Monday 26 October 2020

Humber Bank Birding

 Inspired by friend Steve Routledge's trips to this location, his local patch, I decided it was time to reacquaint myself with the area.  Many years ago (1971 - 1979), when I lived in Immingham I used to visit regularly.  Before I passed my driving test in 1973 I used to catch the bus to Immingham Dock where I was able to walk over the lock gates and onto the sea wall beyond.  I'm not sure this is permissible now; certainly a few years ago I tried to drive onto the docks and was refused entry.  From the docks I would continue my birding walk along the sea wall past Killingholme Pits, now a Lincs Trust reserve, and onto Winter's Pond and beyond.  I would later return along the sea wall, branching off before the docks to walk home over the fields.  Once I passed my test and bought my first car, a minivan, I used to go fishing to Winter's making some fine catches on occasion, especially tench.

Today Heather and I parked up at Winter's where we found a large flock of grey lag geese resting up on the bank.  On the pond were several dabchicks, swans and tufted duck.  I had hoped for winter thrushes in the heavily fruited hawthorn hedges but no luck, although we did spot a large flock of fieldfares and possibly redwing on the fields later.  When we climbed up into the bank I realised that I had made a miscalculation.  I knew it was going to be high tide but at only 5.8m I hadn't realised it would be right up to the sea wall which it was,  This meant that we saw nothing on the marsh/mudflats until we reached East Halton Skitter.  Certainly at 5.8m in Cleetherpes it would hardly be noticed as a high tide.  Ah well such is life.

I might have miscalculated to tide, but I certainly hadn't the light.  Although a tad showery there were some dramatic clouds and and lovely golden end of the day light.  We did find some very confiding turnstones by the sea wall but saw little on the mitigation land behind other than a large flock of curlew feeding on the fields and the large flock of winter thrushes.

At the skitter there were more birds as there were some expanses of mud revealed by the receding tide and on the salt marsh beyond.  We enjoyed a welcome flask of hot chocolate here before heading back.  Back at Winter's I was able to get close enough to photograph a dabchick busily trying to deal with a perch that it had caught and the light was fabulous.  Just as we were preparing to leave we were treated to an excellent rainbow.

  • Grey Lag
  • Dabchick
  • Moorhen
  • Coot
  • Mallard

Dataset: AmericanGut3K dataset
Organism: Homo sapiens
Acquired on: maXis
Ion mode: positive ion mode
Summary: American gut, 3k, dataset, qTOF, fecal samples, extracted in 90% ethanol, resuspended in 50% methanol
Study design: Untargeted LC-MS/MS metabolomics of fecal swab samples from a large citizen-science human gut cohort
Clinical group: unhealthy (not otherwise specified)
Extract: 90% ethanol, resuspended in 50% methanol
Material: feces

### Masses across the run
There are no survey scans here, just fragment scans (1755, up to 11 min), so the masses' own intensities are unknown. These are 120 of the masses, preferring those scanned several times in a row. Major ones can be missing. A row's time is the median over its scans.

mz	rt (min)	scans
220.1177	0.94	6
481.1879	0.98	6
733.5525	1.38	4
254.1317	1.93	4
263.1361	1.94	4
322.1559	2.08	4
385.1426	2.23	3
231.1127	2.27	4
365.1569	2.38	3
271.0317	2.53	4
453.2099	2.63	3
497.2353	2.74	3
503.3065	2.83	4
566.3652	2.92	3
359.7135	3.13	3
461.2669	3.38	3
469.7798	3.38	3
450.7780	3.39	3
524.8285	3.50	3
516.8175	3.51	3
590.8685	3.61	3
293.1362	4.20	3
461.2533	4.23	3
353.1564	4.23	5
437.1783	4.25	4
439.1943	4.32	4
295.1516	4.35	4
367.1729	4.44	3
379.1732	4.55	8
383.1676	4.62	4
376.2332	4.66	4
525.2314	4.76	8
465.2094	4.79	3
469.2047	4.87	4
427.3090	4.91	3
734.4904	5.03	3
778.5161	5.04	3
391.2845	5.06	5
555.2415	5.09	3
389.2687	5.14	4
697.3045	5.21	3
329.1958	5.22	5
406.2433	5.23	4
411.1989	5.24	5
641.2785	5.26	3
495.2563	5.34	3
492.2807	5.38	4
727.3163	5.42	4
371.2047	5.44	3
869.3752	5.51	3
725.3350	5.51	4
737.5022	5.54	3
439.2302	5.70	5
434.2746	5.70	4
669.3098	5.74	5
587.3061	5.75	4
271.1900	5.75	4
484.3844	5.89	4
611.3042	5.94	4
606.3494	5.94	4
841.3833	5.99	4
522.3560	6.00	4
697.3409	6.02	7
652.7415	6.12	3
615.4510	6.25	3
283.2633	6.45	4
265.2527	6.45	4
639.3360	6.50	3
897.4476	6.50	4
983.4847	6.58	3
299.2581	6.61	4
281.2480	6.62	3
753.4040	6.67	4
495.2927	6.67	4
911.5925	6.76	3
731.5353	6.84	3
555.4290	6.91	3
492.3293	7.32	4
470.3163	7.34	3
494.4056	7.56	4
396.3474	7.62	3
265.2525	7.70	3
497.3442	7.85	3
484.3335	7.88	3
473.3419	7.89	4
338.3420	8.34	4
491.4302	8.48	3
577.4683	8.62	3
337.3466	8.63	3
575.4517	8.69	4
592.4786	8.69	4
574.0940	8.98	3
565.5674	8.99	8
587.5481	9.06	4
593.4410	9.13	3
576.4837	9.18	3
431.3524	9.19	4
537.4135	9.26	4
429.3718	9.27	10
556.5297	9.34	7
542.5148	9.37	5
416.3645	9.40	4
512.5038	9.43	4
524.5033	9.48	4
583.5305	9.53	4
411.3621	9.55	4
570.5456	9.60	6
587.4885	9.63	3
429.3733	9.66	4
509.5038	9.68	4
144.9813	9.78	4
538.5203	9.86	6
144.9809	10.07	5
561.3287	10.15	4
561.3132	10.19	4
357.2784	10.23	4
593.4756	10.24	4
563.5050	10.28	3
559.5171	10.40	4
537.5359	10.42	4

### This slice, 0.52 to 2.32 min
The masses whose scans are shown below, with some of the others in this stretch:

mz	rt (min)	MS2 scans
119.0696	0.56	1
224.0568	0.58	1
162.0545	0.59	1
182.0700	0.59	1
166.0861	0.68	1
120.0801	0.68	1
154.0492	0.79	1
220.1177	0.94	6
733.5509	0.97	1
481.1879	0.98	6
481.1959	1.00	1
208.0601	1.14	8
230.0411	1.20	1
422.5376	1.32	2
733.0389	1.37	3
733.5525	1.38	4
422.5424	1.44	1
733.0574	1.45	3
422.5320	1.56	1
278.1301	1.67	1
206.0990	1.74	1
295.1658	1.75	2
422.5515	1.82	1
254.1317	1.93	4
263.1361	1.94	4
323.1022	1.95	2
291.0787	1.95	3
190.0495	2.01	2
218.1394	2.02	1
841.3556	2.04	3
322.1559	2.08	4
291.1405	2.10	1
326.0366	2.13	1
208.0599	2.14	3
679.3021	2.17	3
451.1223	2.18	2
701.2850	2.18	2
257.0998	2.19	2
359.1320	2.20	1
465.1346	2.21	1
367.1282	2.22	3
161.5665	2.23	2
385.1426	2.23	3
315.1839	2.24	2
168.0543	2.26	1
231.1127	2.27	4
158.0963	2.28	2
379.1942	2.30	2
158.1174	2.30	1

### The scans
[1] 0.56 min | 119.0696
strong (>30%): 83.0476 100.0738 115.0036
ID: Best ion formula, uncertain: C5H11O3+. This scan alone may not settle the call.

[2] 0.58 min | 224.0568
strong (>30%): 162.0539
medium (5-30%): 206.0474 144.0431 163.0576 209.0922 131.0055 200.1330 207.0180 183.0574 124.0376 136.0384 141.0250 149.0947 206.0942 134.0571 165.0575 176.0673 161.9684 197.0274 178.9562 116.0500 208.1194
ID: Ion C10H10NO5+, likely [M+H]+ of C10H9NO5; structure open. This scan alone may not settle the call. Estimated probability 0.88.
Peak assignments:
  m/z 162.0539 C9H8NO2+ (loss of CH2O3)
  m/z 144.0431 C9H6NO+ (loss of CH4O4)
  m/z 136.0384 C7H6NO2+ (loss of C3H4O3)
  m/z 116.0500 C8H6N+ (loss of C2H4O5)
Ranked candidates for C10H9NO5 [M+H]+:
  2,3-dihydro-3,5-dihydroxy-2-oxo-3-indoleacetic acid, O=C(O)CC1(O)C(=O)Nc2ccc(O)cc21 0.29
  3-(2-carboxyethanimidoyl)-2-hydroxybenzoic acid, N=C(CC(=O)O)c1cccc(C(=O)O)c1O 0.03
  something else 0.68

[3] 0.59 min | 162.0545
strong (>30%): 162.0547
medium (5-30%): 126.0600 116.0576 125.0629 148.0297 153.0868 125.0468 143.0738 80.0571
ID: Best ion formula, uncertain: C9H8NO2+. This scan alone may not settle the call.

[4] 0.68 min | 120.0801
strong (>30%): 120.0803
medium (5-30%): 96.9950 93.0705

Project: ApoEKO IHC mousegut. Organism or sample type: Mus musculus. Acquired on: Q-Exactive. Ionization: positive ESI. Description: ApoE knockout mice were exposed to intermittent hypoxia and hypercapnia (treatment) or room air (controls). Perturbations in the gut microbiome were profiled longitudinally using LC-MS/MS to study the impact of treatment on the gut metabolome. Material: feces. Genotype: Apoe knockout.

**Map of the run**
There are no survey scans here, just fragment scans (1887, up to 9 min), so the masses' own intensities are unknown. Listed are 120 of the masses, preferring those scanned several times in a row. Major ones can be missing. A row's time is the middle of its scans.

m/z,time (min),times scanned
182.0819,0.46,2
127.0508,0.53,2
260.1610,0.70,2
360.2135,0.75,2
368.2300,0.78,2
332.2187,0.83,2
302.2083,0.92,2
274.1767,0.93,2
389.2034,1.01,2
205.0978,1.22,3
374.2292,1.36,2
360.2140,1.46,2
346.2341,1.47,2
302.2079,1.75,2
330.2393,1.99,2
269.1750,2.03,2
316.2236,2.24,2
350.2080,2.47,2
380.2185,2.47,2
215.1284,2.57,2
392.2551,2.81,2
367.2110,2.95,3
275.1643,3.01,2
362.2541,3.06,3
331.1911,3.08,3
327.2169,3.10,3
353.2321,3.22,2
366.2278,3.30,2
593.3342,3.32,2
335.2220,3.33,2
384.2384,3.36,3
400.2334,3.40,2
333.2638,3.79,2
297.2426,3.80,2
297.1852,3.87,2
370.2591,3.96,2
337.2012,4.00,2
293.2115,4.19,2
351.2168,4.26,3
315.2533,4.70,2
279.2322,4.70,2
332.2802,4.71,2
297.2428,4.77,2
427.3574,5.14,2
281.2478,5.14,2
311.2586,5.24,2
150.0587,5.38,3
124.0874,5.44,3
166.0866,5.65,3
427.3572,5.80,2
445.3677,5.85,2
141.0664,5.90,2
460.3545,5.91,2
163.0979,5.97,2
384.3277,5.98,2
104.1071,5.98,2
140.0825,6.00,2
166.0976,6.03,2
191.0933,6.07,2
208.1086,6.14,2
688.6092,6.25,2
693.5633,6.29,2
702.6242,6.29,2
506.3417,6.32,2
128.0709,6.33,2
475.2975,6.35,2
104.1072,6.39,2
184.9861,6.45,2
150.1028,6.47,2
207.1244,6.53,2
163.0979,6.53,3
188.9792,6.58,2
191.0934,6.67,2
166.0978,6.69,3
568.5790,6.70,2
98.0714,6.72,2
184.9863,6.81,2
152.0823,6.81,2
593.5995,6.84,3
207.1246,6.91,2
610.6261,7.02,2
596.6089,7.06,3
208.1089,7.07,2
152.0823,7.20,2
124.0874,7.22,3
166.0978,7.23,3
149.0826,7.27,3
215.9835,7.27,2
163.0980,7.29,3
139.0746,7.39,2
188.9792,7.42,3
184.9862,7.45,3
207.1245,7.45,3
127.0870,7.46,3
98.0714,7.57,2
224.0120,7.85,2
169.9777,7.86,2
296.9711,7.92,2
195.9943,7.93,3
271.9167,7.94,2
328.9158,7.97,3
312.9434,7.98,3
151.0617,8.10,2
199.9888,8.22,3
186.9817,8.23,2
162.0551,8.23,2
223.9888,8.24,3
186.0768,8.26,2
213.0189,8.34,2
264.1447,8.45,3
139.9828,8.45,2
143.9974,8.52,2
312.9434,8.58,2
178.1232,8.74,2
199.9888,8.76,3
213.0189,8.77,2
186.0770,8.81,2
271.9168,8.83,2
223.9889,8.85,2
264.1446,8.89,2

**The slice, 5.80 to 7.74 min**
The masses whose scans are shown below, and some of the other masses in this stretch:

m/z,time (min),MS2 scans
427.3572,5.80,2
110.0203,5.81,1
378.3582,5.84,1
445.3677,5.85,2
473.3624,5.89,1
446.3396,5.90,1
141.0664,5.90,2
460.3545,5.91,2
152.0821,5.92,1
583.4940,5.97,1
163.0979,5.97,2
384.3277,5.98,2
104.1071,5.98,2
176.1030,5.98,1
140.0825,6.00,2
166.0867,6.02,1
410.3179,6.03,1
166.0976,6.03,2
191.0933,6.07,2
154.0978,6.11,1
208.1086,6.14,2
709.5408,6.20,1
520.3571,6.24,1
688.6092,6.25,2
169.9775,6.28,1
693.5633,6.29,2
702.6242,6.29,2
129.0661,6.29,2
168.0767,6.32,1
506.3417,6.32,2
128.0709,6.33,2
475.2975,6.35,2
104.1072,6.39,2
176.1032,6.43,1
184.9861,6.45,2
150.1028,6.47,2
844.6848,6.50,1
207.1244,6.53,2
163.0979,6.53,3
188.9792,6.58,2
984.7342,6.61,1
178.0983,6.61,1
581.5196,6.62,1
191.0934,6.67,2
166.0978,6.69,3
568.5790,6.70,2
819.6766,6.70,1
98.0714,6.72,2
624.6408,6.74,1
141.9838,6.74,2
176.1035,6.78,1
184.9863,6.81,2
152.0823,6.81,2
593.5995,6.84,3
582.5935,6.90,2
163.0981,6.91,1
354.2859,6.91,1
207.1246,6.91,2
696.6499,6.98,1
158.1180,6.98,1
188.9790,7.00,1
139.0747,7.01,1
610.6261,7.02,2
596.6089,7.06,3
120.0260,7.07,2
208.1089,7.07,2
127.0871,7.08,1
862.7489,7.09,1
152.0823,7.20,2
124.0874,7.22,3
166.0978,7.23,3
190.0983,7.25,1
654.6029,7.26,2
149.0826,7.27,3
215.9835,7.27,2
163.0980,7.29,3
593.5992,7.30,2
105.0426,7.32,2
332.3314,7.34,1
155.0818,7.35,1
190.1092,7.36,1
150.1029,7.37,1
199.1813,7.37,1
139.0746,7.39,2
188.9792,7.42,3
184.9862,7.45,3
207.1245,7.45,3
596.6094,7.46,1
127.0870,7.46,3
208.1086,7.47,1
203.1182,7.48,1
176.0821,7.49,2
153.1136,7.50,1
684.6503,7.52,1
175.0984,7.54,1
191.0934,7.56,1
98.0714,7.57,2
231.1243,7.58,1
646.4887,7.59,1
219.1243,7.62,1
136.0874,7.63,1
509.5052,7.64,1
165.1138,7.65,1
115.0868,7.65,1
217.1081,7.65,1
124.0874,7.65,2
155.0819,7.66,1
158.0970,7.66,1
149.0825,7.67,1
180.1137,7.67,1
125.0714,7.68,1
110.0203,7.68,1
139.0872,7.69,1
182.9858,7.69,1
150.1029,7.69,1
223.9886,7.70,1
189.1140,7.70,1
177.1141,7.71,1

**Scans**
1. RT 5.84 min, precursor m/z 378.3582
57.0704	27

• Tufted Duck
  • Herring Gull
  • Black Headed Gull
  • Redshank
  • Magpie
  • Crow
  • Heron
  • Cormorant
  • Turnstone
  • Lapwing
  • Dunlin
  • Curlew
  • Mute Swan
  • Fieldfare
  • Redwing
  • Teal
  • Blackbird

To view large, please click on an image

Sunday 25 October 2020

Ruby Anniversary Walk Along the Viking Way

 It being our ruby wedding anniversary we decided to have a latish afternoon walk as we had no meal to cook; we were having a celebratory Ruby Murry.  We picked Jet up and were soon parking up at Walesby village hall.  We were surprised that the car park was full and we only just squeezed in and later that there were so many people out walking.  We saw more people in 3 miles of walking today that we did on the whole of the viking way.  It was pleasant weather , a Sunday and the beginning of half term, but, even so, it was amazingly busy.  We could only assume that as we are slipping into lockdown once more, people are walking locally rather than travelling out of the area.

We had a lovely walk and the views from the top of the scarp slope at Risby were excellent.  We continued as far as Castle Farm where I took some photos.  It doesn't seem long since this unusual house was occupied, but it now lies derelict.  A few years ago it was for sale but presumably there were no buyers.

We turned around at this juncture and stopped for lunch and hot chocolate when we reached the bench above Risby.  We had excellent views of a red kite being harassed by a crow from here.  A friend saw another two today in a different part of the wolds.  It would be good to see them breeding in Lincolnshire.  From Risby we made our walk into a round route by dropping down off the ridge and returning to Walesby via the lane.

To view large, please click on an image

Lincolnshire sunken lane up to The Ramblers Church
Walesby Ramblers Church

Walesby Ramblers Church
Castle Farm

Thursday 22 October 2020

A Trip Down the Coast to Look for Sanderling.

 It was beautiful sitting on the edge of the dunes at Saltfleet on the Lincolnshire Coast, looking out over the beach.  The dunes shelter us from the mild westerly breeze and the blue sky is scattered with fair weather clouds.  Behind us, old saltmarsh, glistening and wet from the morning tide stretches back to the village and caravan sites.  In front the beach reaches out to the receding tide. the occasional breaking wave visible beyond the slope of the beach.  A narrow strip of steel grey sea met the sky with a large windfarm visible beyond Spurn Point.  To our left was the saltmarsh with a bird filled creek enticingly visible on its edge.  Beyond was Donna nook range with seals visible through the bins resting up on the sand bank.  Earlier I had enjoyed photographing confiding sanderling on the tide edge.  A flock of dunlin and another of shelduck flew south while the calls of curlew echoed over the marsh. 






golden plover




To view large, please click on an image

Tuesday 20 October 2020

 An afternoon walk around Nettleton Woods again today.  The autumn colours are coming along nicely and there are still plenty of fungi around.

To view large, please click on an image

Fly Agaric

Fly Agaric
Fly Agaric
Birch Bolete

Yellow Stagshorn